Reports state that ukay businesses generate ₱1.2 million daily. What once started as a charitable act has indeed become a multimillion-peso trade.

Goods supposedly for the poor

The ukay trade, however, is not without its own issues of legality. In the ‘90s, an NGO received an unusually large volume of garments as donations that were supposedly for the poor. However, in an investigation by Newsbreak, the Department of Social Welfare and Development (DSWD) found it suspicious for this particular NGO to be receiving two container vans of clothes monthly.

“All beggars in the country would have been clothed already — like fashion models at that,” DWSD’s Elma Pille said to Newsbreak. The DSWD apparently discovered that the NGO was only a face for a smuggler of secondhand clothes, which were then sold in Baguio.

Then-Vice President and Social Welfare Secretary Gloria Arroyo, who has experience in dealing with the textile and garments sector during her time as trade undersecretary, then issued a department order to prohibit the import of used clothing.

“She feared that since these NGOs are licensed by the DSWD, the department would be dragged into cases once they engaged in illegal activities,” Pille told Newsbreak. The Federation of Philippine Textile Industries was also worried that the ukay-ukay trade would affect the businesses of legal garment manufacturers.

When these stores become a disservice for whom secondhand clothes do not mean vintage or an ukay challenge, but simply cheap, then that’s when the danger actually resides.

For the poor, thrift shops have been the most practical place to shop for clothes because of its low prices. However, if these clothes were goods that were intended to be given to them anyway, they’ve only become another victim of an underground ukay trade that also rips off millions from the government.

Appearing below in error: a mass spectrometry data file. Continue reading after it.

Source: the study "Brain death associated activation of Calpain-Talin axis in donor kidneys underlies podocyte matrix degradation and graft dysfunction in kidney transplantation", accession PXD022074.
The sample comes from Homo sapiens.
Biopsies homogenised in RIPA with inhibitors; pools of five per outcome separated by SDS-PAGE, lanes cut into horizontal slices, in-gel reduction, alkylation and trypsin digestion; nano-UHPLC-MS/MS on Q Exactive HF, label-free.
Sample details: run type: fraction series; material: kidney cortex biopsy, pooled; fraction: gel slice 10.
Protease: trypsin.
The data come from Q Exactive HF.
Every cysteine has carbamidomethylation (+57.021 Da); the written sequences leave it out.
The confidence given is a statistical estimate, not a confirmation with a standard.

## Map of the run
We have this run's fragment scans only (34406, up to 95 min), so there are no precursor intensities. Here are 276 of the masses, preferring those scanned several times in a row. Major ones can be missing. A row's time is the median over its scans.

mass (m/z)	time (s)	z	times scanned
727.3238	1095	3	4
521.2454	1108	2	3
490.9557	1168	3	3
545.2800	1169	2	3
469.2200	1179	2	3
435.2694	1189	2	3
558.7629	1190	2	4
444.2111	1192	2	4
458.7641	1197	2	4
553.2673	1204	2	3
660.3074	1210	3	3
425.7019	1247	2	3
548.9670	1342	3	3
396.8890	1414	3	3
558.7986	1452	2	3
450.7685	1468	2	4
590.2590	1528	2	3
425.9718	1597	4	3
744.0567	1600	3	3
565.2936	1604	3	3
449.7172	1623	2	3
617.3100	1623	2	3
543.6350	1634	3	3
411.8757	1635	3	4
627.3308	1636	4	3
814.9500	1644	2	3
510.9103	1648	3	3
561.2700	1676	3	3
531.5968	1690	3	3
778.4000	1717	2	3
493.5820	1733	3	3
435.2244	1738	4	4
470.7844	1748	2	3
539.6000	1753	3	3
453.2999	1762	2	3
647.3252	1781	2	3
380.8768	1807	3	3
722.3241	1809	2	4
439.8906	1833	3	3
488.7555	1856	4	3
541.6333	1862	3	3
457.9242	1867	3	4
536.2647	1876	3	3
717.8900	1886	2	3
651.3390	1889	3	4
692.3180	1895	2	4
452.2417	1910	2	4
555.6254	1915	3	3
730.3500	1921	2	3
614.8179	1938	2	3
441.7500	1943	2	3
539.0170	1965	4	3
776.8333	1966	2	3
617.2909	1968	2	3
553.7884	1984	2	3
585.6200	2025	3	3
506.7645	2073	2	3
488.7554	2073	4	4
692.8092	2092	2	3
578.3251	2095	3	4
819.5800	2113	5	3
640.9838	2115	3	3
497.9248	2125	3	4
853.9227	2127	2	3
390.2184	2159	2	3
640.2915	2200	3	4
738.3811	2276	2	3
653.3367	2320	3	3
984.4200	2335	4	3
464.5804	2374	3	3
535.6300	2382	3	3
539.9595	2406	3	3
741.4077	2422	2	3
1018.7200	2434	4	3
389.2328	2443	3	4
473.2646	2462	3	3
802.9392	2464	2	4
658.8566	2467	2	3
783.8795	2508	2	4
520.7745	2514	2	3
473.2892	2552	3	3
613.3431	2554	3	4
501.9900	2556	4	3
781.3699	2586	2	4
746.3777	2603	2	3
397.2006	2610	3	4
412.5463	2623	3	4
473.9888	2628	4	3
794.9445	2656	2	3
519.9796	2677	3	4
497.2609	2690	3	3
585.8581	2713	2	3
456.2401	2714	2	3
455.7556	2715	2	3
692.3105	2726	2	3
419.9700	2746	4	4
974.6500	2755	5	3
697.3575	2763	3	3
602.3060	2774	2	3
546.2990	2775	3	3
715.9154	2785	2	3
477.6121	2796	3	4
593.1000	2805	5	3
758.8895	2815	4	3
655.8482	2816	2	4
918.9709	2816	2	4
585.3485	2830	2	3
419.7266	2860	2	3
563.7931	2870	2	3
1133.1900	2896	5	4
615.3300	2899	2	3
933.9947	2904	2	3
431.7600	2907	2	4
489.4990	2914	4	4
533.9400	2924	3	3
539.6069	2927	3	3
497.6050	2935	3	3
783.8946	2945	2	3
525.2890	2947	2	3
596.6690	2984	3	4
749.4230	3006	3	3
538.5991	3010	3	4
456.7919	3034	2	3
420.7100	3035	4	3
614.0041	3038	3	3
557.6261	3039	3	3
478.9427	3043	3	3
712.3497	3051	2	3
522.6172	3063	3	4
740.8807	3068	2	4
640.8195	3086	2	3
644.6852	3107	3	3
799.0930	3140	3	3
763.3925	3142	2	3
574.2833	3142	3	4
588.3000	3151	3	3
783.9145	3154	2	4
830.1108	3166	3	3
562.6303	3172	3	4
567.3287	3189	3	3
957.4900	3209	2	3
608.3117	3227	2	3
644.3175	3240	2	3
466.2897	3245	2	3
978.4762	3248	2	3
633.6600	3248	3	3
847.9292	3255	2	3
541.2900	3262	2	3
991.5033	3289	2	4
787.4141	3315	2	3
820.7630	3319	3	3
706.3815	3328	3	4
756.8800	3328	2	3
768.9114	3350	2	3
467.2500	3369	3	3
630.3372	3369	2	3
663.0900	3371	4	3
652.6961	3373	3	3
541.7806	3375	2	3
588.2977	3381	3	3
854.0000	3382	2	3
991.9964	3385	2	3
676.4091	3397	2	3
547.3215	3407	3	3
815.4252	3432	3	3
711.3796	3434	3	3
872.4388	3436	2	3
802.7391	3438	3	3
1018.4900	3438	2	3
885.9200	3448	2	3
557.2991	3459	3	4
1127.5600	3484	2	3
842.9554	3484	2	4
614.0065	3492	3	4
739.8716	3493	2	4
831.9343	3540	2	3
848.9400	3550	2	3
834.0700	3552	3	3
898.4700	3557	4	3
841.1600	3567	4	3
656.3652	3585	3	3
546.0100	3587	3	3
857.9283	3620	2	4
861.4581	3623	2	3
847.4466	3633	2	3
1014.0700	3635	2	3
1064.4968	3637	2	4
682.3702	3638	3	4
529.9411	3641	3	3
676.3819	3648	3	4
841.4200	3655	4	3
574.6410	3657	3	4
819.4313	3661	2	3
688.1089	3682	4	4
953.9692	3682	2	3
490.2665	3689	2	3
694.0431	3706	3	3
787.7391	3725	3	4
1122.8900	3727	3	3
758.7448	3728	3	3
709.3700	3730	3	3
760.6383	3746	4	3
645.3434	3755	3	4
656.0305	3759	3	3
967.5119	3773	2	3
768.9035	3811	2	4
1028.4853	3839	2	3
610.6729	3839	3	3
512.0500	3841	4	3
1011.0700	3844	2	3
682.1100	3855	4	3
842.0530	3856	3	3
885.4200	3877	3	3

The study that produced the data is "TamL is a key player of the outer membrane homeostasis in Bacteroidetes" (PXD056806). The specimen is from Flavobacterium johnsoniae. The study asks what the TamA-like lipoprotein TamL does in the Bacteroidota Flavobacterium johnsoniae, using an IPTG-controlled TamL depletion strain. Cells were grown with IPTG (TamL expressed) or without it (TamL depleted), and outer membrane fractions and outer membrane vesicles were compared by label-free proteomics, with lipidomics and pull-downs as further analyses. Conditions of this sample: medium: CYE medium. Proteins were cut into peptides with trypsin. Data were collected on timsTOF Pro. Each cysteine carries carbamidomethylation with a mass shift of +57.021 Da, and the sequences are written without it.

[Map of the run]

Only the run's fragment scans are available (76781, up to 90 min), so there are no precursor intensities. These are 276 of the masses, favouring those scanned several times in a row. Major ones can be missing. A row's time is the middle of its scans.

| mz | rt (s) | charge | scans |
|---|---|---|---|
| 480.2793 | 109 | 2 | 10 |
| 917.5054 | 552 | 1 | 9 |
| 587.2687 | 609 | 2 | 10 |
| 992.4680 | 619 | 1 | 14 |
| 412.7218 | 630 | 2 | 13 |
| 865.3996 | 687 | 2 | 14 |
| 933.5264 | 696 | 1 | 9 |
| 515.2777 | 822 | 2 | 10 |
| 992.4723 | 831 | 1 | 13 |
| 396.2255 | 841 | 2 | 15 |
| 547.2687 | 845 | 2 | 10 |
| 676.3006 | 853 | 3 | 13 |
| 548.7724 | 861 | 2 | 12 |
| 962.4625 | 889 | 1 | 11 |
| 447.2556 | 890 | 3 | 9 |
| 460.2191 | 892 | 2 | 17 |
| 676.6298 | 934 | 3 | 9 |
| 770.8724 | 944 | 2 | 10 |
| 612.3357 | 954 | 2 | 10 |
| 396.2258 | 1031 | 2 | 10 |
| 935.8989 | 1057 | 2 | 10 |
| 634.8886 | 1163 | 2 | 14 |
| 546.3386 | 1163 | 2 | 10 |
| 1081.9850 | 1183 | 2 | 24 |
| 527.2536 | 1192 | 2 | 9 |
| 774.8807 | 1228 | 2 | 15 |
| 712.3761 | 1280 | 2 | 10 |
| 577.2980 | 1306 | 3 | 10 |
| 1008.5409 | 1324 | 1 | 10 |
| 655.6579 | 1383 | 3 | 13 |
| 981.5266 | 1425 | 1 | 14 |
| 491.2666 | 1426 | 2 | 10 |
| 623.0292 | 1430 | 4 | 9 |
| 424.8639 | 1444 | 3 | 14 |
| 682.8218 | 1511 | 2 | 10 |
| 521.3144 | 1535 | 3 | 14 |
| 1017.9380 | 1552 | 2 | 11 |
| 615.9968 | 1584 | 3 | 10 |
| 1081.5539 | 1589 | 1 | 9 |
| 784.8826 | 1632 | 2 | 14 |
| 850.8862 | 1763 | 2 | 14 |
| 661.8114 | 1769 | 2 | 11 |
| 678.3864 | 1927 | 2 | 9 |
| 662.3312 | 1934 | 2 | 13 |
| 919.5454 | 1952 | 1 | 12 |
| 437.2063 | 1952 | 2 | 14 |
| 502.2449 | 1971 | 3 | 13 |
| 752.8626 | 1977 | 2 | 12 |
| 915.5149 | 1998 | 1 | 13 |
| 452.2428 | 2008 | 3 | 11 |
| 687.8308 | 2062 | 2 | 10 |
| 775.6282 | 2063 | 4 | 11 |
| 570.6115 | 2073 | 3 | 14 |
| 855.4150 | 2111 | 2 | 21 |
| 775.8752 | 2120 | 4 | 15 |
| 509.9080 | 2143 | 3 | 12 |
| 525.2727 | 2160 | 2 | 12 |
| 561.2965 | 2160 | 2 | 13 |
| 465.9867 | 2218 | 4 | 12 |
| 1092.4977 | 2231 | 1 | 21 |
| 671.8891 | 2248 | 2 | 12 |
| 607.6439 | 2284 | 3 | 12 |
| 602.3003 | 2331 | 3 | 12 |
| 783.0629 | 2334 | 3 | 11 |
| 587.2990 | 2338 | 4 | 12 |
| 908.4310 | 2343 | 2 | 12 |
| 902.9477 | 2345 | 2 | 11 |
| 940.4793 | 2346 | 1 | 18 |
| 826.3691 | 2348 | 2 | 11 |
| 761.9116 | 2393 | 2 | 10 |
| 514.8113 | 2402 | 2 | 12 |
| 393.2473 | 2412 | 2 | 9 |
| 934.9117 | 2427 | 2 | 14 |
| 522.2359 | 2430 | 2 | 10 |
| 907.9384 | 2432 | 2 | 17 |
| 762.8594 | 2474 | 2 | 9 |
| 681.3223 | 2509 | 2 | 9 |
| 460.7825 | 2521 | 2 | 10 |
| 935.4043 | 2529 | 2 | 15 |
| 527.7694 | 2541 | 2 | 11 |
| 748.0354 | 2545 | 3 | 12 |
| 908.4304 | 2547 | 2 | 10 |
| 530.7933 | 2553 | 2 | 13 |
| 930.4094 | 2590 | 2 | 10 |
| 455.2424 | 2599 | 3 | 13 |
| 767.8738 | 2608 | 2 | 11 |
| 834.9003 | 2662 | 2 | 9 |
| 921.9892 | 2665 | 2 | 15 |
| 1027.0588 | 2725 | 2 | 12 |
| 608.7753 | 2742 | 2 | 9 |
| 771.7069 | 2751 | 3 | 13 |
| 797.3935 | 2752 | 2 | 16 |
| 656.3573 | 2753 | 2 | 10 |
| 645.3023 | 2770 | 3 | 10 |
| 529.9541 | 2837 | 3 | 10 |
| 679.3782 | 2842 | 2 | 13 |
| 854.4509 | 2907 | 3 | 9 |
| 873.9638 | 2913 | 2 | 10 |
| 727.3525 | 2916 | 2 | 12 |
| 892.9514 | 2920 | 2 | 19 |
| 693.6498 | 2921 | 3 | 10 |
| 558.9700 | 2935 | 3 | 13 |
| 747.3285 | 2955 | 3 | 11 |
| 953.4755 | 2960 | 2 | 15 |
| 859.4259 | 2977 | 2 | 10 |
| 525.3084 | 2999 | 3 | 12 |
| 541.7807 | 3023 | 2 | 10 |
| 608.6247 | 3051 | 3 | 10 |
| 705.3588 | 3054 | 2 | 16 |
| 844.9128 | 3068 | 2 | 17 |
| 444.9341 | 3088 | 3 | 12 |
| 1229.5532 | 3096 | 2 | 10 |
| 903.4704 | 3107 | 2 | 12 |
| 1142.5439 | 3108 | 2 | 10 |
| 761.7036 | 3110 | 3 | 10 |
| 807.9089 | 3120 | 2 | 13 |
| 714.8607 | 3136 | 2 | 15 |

Ukay-ukay stores being gentrified?

There have also been a surge of online shops that sell “vintage clothes,” style the pieces to make the pieces more attractive to “middle-class taste,” and sell them in a much higher price. Some thrift shops have even already marketed themselves as a seller of “class A” secondhand clothing.

Is this gentrification? Strictly speaking, gentrification is a term used by urban planners to refer to poor neighborhoods that have been renovated to cater to a more affluent market. If the term is employed to the context of ukay-ukay culture, then it possibly is. However, the practice of having video blogs about ukay like that of Guison is more a “mainstreaming” of the ukay-ukay culture, rather than “gentrification.” Also part of this “mainstreaming” are fashion and lifestyle magazines and websites such as Preview, Cosmopolitan, and Inquirer, which have featured the ukay-ukay culture on their platforms — from a list of ukay shopping tips to “ukay-ukay commandments every thrifty fashion girl must know.”

If we do see a change in landscape, meaning ukay-ukay stores having refined racks, closets, and displays and its surrounding areas having new parks, new security systems, or even new coffee shops, only then can it be safe to say that the area is becoming gentrified. Poblacion in Makati is a perfect example of gentrification, and yet does this stop people from going there?

This will only become truly problematic when a substantial amount of ukay-ukay stores across the Philippines do focus on selling “class A” items when there are people whose only option is to buy 50-peso (or less) clothes. When ukay-ukay stores become a disservice for whom secondhand clothes simply mean cheap and not “vintage” or “an ukay challenge,” then that’s where the danger actually resides.